By Barbara Kessler
Green Right Now

Food dyes have been a health concern for decades, one we seemingly live with, like air pollution or the Volatile Organic Compounds (VOCs) in paints and adhesives.

People have fretted over the possibility that these synthetic additives cause hyperactivity in children, or increase cancer risks for so long that we’ve become desensitized. We accept that many foods come with a dose of artificial color. It’s a small amount, and it seems that modern life requires it.

Ironically, it was after I bought our son some “old fashioned” Mountain Dew made with real sugar instead of the newer faux sweeteners that we uncovered his allergy to yellow food dye — and discovered that the ubiquitous Yellow #5 and Yellow #6 are notorious for causing itchy hive-like break outs, albeit among a small number of sensitive people.

The reaction was apparently caused by the pile on effect of multiple infusions of the offending substance. During his inadvertent yellow dye binge, he also ate a full large bag of cheddar Sun Chips, which contain yellow food dye despite their otherwise healthy profile (and no, this wasn’t his usual diet; it was his parents-out-of-town regimen).

Once we nailed this problem down, the welts and itchy patches were gone and quit recurring. But as we took inventory, we realized that we’d have to be vigilant about food dyes. The yellows and reds especially, are in so many foods, one must read the labels. You can guess that yellow food dye is universally used in yellow and orange colored candies. But did you know it’s also in macaroni and cheese? And even though lemonade mix makes a pale drink, it’s in there too (a reminder that we can make lemonade easily from scratch). It’s also in Gatorade mix, snack crackers and breakfast cereals.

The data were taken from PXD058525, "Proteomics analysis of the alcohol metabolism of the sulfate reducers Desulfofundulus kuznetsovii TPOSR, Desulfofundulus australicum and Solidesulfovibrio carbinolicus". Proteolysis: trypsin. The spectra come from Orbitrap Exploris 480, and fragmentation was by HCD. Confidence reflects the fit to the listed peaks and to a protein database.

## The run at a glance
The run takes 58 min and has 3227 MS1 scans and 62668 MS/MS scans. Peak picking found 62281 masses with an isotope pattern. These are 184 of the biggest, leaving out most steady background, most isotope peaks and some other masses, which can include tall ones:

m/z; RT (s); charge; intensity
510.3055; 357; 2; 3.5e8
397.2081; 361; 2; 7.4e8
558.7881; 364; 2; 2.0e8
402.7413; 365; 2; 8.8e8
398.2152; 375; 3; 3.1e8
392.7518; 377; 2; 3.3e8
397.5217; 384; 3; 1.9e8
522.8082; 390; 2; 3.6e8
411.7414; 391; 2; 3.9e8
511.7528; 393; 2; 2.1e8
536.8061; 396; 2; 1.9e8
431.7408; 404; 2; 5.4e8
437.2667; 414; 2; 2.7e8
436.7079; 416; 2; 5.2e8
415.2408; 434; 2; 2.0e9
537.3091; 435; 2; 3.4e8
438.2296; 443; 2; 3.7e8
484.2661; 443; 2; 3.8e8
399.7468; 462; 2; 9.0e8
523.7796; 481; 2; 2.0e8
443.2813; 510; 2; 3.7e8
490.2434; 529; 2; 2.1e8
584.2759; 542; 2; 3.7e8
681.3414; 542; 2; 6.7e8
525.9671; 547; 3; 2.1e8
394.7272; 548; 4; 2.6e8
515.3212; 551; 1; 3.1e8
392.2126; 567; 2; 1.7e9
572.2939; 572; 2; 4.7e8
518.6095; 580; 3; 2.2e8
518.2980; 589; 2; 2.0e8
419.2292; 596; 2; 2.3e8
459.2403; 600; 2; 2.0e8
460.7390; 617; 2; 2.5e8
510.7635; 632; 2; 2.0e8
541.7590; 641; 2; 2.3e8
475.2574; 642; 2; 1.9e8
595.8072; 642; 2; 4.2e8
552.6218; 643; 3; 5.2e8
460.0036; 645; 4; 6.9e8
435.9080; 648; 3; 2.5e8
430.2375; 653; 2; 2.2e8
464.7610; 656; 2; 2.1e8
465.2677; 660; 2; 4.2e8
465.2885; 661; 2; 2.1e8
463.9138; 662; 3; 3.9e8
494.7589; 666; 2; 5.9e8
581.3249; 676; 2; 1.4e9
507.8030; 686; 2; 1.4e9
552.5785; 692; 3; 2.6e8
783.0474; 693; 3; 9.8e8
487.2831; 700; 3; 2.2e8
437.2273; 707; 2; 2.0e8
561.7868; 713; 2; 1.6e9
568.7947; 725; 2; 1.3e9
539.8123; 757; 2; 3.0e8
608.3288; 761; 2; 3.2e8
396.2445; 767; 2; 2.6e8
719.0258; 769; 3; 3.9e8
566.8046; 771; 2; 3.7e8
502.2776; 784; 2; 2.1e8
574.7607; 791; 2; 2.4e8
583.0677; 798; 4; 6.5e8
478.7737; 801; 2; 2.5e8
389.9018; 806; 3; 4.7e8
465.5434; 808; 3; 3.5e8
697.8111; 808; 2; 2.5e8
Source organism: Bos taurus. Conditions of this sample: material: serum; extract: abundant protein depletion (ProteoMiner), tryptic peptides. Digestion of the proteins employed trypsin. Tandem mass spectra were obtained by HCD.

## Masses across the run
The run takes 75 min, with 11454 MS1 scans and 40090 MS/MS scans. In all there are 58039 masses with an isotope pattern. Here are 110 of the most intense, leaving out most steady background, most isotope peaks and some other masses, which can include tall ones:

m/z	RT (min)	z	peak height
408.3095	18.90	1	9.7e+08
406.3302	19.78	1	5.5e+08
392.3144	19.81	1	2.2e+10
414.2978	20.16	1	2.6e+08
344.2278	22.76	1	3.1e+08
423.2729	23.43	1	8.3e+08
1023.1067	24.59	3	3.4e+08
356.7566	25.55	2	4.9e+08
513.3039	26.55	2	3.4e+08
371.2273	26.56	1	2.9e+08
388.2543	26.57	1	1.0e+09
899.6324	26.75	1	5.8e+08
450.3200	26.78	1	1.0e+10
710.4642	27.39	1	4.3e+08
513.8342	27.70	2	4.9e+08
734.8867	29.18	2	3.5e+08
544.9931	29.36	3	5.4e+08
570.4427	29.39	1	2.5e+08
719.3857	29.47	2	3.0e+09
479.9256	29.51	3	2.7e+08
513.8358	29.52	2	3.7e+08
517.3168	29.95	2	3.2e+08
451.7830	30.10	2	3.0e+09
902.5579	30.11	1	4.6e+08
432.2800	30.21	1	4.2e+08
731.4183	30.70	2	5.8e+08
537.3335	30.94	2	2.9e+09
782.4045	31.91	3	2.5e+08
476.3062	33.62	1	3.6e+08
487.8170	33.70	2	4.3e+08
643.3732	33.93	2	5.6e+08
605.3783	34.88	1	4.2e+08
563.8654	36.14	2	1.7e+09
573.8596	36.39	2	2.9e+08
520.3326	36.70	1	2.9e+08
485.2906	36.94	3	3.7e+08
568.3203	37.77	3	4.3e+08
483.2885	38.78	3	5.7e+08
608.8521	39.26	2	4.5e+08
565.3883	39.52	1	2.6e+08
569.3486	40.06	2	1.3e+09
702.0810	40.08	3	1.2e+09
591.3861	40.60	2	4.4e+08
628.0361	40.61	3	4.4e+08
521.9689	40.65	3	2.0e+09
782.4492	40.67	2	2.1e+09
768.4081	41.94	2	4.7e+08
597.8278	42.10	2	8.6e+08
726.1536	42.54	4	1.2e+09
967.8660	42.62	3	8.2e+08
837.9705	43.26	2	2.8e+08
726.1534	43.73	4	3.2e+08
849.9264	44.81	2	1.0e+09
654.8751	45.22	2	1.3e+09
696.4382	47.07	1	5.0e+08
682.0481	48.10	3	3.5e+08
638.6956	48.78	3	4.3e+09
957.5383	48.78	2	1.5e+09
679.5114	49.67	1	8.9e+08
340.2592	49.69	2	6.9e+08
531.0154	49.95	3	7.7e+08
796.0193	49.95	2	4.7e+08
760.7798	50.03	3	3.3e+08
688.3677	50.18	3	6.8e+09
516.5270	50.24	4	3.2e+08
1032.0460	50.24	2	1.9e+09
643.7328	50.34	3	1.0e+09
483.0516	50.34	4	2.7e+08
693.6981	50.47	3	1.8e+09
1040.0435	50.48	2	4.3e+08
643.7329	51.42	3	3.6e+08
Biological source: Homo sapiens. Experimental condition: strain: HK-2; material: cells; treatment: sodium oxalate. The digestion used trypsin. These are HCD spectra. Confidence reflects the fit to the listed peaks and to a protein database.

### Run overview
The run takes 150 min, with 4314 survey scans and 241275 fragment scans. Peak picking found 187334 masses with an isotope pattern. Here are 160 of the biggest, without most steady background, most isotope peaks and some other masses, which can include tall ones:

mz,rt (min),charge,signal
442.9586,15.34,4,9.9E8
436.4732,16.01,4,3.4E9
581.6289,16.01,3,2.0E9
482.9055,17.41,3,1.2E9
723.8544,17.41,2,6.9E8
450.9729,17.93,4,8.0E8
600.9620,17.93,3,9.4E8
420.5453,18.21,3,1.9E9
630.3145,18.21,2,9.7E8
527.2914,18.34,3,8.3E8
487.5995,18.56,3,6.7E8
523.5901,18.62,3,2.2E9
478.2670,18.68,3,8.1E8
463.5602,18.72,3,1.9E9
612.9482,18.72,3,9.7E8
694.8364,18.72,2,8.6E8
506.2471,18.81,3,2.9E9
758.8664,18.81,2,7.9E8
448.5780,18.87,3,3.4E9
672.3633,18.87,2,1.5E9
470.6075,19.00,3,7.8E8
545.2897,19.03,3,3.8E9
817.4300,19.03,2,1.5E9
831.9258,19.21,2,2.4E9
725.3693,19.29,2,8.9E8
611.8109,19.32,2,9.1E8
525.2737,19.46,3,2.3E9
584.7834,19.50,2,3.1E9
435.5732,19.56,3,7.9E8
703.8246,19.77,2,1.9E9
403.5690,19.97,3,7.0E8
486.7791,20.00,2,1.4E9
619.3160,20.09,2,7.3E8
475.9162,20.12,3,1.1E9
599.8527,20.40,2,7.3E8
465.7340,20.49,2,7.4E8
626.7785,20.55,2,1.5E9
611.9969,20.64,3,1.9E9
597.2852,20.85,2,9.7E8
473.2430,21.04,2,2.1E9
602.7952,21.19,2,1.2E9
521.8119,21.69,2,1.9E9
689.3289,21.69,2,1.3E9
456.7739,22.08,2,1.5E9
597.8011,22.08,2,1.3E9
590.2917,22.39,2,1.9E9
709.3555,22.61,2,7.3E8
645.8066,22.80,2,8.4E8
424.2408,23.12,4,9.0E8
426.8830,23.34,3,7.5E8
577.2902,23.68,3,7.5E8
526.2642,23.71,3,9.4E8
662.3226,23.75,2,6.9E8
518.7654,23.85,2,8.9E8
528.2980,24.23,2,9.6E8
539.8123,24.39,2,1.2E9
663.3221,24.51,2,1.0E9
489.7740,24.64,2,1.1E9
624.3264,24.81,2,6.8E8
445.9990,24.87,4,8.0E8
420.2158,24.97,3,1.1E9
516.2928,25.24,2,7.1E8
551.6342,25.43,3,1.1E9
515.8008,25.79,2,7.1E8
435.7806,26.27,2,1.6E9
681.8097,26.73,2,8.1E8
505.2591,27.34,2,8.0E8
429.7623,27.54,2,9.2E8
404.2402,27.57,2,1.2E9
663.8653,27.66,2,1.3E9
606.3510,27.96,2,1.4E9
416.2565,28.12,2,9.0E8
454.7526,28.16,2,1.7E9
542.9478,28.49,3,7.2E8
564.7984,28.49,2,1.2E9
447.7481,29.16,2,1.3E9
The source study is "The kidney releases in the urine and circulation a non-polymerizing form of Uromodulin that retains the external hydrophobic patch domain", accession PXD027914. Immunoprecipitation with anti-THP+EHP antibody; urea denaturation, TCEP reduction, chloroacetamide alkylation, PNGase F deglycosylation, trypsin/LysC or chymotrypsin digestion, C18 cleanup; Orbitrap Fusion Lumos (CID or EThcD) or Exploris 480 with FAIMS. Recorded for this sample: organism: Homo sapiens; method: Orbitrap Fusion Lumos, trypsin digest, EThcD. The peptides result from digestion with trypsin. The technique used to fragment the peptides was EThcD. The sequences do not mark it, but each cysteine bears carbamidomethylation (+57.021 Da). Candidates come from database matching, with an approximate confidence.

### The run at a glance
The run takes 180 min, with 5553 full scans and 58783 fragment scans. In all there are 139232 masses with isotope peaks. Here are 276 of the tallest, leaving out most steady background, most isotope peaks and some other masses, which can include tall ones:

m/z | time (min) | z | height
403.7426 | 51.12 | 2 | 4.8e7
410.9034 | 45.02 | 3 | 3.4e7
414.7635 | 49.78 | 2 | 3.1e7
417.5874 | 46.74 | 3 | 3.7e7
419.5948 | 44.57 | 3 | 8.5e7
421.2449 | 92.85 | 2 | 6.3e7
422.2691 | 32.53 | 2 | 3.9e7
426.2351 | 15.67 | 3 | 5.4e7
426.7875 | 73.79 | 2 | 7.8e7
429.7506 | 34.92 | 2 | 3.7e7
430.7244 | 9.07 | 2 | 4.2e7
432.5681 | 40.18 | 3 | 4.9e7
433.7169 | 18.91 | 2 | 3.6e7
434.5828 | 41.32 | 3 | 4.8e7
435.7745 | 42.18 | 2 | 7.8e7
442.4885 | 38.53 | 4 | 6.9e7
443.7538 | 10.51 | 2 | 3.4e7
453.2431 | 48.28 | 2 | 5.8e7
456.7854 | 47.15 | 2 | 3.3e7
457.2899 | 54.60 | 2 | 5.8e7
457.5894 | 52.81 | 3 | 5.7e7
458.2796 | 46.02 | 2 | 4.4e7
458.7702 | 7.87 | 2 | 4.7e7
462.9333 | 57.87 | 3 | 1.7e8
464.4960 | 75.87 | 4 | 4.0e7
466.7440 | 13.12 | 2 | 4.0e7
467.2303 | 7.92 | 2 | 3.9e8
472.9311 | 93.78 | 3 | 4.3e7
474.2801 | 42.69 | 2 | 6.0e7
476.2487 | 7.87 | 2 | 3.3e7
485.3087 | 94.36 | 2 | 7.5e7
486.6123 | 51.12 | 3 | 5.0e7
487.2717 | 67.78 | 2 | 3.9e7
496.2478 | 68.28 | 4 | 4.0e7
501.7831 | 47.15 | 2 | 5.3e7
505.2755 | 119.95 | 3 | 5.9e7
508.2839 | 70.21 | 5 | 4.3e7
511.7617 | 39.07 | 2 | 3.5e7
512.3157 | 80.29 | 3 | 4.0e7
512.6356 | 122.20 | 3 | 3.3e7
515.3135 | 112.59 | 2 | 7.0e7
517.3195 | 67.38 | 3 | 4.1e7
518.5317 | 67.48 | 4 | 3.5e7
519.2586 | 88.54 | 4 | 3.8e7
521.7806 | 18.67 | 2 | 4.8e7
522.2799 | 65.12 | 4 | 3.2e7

Today , while on vacation, we stopped to get our requisite saltwater taffy, and realized just in the nick of time that the yellow, green and orange pieces probably got that way with artificial dyes. The very helpful owner at the Good Ship Lollipop shop brought out a sheet that matched the flavors with their colors, and their food dyes. This enabled us to choose candies that were without dye, or faintly colored with red dye (pink mint, red stripped cinnamon etc.). This felt silly, but was necessary to avoid an ingredient that the candy really doesn’t need.

The boy’s been doing a good job of watching what he eats these days. He’s learning the candies, snacks, breakfast foods and beverages that he needs to skip. But then he’s 15, not 6.

As allergies go, this one is more annoying than life-threatening. His bouts of skin rashes, and two episodes of lip-swelling, happened when he piled on the snacks. It started with a party and candy that included Lemonheads. The recurrences were the result of a series of misadventures with cheddar chips at a sleepover, and well, you get the picture.

Still, it has opened our eyes. He’s avoiding other food dyes such as the reds and the blues as much as possible, forgoing slushies and a few other beloved treats. I buy a lot of organic and less-processed foods, so we’ll dodge some of the insidious ways these dyes creep in — via hot dogs and Nutrigrain bars, for instance. Turns out that many of the products we buy because they’re made with whole grains or organic ingredients use no dyes, instead substituting natural colorings such as annatto for yellow and beet juice to create reds.

Our healthier brands of breakfast cereals, pastas, soups, snack bars and seasoning mixes all check out. And this was partly by accident; we were looking for less processed foods and we more or less got lucky that these food makers skipped the dyes. (Just as Europeans may now get lucky and soon eat dye-free foods because the EU will be requiring label warnings about food dyes.)

For years, I have been on alert about the blue food dye that drenches certain food items. It seemed beyond unnecessary and there were questions about dyes causing hyperactivity. So I steered the kids away puddings and drinks that come in electric blue. I told them when they were small that raspberries were not blue. It was my way of introducing them to this issue. I was onto something.

I just had the wrong color.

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